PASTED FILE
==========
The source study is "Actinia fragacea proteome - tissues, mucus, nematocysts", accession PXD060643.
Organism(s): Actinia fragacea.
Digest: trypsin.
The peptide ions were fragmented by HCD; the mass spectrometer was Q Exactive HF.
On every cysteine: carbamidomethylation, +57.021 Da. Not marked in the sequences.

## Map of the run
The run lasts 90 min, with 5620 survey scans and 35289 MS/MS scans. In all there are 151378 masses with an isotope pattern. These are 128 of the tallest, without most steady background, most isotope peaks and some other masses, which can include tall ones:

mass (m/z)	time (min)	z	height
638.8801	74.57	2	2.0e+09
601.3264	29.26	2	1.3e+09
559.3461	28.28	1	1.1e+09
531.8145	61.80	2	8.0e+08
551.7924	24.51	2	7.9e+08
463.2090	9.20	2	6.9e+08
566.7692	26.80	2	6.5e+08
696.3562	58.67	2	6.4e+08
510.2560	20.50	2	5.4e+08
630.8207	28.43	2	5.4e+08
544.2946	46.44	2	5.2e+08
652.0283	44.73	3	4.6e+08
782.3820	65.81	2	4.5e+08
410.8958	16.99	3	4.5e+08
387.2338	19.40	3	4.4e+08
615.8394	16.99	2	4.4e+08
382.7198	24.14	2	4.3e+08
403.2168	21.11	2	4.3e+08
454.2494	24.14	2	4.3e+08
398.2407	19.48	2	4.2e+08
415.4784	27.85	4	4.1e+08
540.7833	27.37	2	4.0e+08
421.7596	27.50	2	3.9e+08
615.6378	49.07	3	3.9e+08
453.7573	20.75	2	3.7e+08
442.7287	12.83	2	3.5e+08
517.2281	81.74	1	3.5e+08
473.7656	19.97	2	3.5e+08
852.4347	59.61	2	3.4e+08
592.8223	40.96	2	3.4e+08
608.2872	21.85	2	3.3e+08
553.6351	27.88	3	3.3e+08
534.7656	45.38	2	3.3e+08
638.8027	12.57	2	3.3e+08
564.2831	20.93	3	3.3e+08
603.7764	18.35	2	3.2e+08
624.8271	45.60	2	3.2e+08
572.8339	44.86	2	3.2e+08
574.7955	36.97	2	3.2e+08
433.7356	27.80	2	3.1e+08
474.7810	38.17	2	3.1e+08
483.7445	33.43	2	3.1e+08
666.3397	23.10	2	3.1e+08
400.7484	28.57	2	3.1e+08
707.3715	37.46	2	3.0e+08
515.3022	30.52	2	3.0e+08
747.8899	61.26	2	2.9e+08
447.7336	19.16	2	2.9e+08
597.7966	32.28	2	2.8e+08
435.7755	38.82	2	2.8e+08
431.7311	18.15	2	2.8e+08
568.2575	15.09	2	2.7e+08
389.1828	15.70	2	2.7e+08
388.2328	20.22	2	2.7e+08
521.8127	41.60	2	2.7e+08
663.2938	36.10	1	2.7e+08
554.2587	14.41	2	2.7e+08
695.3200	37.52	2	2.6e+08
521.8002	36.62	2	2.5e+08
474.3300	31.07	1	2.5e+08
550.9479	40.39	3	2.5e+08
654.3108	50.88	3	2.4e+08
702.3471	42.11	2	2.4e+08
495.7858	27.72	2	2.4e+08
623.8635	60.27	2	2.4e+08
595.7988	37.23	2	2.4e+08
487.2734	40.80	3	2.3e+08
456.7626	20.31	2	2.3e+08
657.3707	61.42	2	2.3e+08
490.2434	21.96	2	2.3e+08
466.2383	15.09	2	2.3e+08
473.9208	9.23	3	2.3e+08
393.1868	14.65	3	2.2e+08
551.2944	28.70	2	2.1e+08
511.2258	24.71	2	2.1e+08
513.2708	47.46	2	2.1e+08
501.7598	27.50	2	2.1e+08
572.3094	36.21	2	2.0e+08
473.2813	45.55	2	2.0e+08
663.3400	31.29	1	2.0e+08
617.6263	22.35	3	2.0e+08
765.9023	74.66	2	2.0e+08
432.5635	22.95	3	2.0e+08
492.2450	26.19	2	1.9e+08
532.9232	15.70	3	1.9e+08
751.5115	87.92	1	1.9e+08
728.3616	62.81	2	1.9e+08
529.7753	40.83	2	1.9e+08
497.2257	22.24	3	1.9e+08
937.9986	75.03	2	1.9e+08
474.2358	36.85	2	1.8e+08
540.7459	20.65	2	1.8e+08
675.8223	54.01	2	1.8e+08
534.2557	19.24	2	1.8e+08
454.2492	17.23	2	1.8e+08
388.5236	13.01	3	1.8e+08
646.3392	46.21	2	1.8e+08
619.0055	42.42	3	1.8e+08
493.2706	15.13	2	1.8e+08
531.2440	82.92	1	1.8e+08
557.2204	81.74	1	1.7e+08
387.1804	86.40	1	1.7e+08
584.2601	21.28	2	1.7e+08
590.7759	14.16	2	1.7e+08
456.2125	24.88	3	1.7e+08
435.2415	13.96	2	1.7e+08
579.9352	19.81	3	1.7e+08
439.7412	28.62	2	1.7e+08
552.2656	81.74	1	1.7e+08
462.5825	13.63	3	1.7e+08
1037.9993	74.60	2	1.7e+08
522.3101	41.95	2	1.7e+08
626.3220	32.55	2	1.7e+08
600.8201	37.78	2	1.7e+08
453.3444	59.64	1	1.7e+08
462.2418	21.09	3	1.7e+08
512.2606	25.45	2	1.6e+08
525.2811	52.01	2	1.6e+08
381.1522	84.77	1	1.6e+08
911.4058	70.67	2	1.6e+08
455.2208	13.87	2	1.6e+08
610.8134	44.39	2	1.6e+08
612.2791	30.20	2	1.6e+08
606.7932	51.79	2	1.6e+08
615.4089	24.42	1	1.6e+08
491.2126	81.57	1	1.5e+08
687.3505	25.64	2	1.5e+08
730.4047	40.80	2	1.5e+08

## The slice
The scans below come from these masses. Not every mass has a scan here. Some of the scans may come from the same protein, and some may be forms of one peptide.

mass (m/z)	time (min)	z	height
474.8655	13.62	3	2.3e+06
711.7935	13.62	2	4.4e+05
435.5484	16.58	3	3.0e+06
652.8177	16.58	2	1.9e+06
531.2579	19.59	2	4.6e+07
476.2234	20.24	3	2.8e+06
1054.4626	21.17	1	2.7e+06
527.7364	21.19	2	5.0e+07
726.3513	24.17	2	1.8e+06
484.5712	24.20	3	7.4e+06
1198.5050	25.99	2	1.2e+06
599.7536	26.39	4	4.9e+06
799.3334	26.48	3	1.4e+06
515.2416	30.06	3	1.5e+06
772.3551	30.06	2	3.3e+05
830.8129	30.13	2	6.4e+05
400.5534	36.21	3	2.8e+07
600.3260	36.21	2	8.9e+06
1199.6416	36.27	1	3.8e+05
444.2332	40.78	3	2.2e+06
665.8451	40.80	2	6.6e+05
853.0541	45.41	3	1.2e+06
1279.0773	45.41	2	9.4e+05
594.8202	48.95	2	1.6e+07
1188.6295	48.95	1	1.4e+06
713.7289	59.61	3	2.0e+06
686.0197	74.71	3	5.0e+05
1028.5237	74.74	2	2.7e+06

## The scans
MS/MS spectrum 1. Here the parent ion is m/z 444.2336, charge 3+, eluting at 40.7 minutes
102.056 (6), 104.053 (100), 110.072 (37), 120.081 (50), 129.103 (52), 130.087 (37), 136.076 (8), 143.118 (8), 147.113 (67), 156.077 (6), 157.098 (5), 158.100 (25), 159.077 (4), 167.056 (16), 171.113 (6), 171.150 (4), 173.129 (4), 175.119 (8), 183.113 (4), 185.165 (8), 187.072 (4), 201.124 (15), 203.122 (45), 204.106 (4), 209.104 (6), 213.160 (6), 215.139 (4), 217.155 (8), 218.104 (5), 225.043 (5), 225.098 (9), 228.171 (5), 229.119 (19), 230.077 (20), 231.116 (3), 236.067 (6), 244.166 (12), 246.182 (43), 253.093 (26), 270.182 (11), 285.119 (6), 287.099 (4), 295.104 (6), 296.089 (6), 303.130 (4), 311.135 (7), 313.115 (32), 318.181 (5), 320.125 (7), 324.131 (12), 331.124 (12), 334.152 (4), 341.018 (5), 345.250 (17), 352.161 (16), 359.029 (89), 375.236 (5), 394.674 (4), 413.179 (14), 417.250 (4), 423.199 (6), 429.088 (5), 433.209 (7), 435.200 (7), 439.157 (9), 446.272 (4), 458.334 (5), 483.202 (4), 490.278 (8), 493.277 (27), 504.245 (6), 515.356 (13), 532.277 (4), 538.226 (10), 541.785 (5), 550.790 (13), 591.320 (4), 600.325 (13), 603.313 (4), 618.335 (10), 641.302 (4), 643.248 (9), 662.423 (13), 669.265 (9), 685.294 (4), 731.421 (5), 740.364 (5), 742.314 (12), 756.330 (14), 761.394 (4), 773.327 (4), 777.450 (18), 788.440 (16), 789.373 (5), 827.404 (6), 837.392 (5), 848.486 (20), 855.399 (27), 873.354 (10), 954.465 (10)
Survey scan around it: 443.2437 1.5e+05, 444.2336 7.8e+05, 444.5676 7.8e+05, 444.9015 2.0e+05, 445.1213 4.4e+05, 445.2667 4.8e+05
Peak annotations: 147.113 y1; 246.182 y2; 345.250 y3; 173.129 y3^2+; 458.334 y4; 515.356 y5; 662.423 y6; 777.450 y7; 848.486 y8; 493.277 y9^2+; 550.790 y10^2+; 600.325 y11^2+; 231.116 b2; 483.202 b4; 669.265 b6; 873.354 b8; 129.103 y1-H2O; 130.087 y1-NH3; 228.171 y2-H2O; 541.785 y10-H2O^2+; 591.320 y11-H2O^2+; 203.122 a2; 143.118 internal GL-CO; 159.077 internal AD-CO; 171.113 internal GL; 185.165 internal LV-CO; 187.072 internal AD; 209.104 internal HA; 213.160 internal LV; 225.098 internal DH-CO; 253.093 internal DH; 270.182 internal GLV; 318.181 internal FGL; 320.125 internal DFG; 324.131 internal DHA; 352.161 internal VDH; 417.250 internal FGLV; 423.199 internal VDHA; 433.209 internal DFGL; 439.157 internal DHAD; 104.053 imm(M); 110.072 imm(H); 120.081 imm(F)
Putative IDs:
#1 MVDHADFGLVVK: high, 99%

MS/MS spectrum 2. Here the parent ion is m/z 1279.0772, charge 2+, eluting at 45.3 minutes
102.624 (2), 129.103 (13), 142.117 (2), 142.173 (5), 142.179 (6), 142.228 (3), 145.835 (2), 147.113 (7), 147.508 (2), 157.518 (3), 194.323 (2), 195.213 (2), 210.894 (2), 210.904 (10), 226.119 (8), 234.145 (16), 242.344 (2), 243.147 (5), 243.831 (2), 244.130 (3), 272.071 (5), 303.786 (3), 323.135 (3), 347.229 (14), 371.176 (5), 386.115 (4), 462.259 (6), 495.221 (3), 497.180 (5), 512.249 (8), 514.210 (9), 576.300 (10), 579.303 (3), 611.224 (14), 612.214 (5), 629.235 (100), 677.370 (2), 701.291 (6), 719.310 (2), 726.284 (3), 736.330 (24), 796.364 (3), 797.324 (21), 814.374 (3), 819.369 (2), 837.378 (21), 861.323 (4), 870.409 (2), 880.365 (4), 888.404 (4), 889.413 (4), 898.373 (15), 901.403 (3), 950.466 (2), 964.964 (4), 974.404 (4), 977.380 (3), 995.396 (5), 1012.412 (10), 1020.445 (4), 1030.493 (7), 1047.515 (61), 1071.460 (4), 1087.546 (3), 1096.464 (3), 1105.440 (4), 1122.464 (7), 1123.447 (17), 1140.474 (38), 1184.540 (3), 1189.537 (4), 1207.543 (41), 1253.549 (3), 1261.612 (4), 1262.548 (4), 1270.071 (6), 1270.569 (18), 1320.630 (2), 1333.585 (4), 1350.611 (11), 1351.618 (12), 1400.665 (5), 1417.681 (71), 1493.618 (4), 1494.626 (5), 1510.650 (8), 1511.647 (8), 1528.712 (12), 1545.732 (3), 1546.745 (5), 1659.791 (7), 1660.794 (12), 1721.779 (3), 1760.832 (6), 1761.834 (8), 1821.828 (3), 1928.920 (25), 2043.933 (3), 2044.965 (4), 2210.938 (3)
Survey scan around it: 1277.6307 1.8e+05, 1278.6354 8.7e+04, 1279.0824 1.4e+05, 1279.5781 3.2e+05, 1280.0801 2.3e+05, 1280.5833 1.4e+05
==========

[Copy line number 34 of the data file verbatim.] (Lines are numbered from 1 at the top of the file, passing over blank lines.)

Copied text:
442.7287	12.83	2	3.5e+08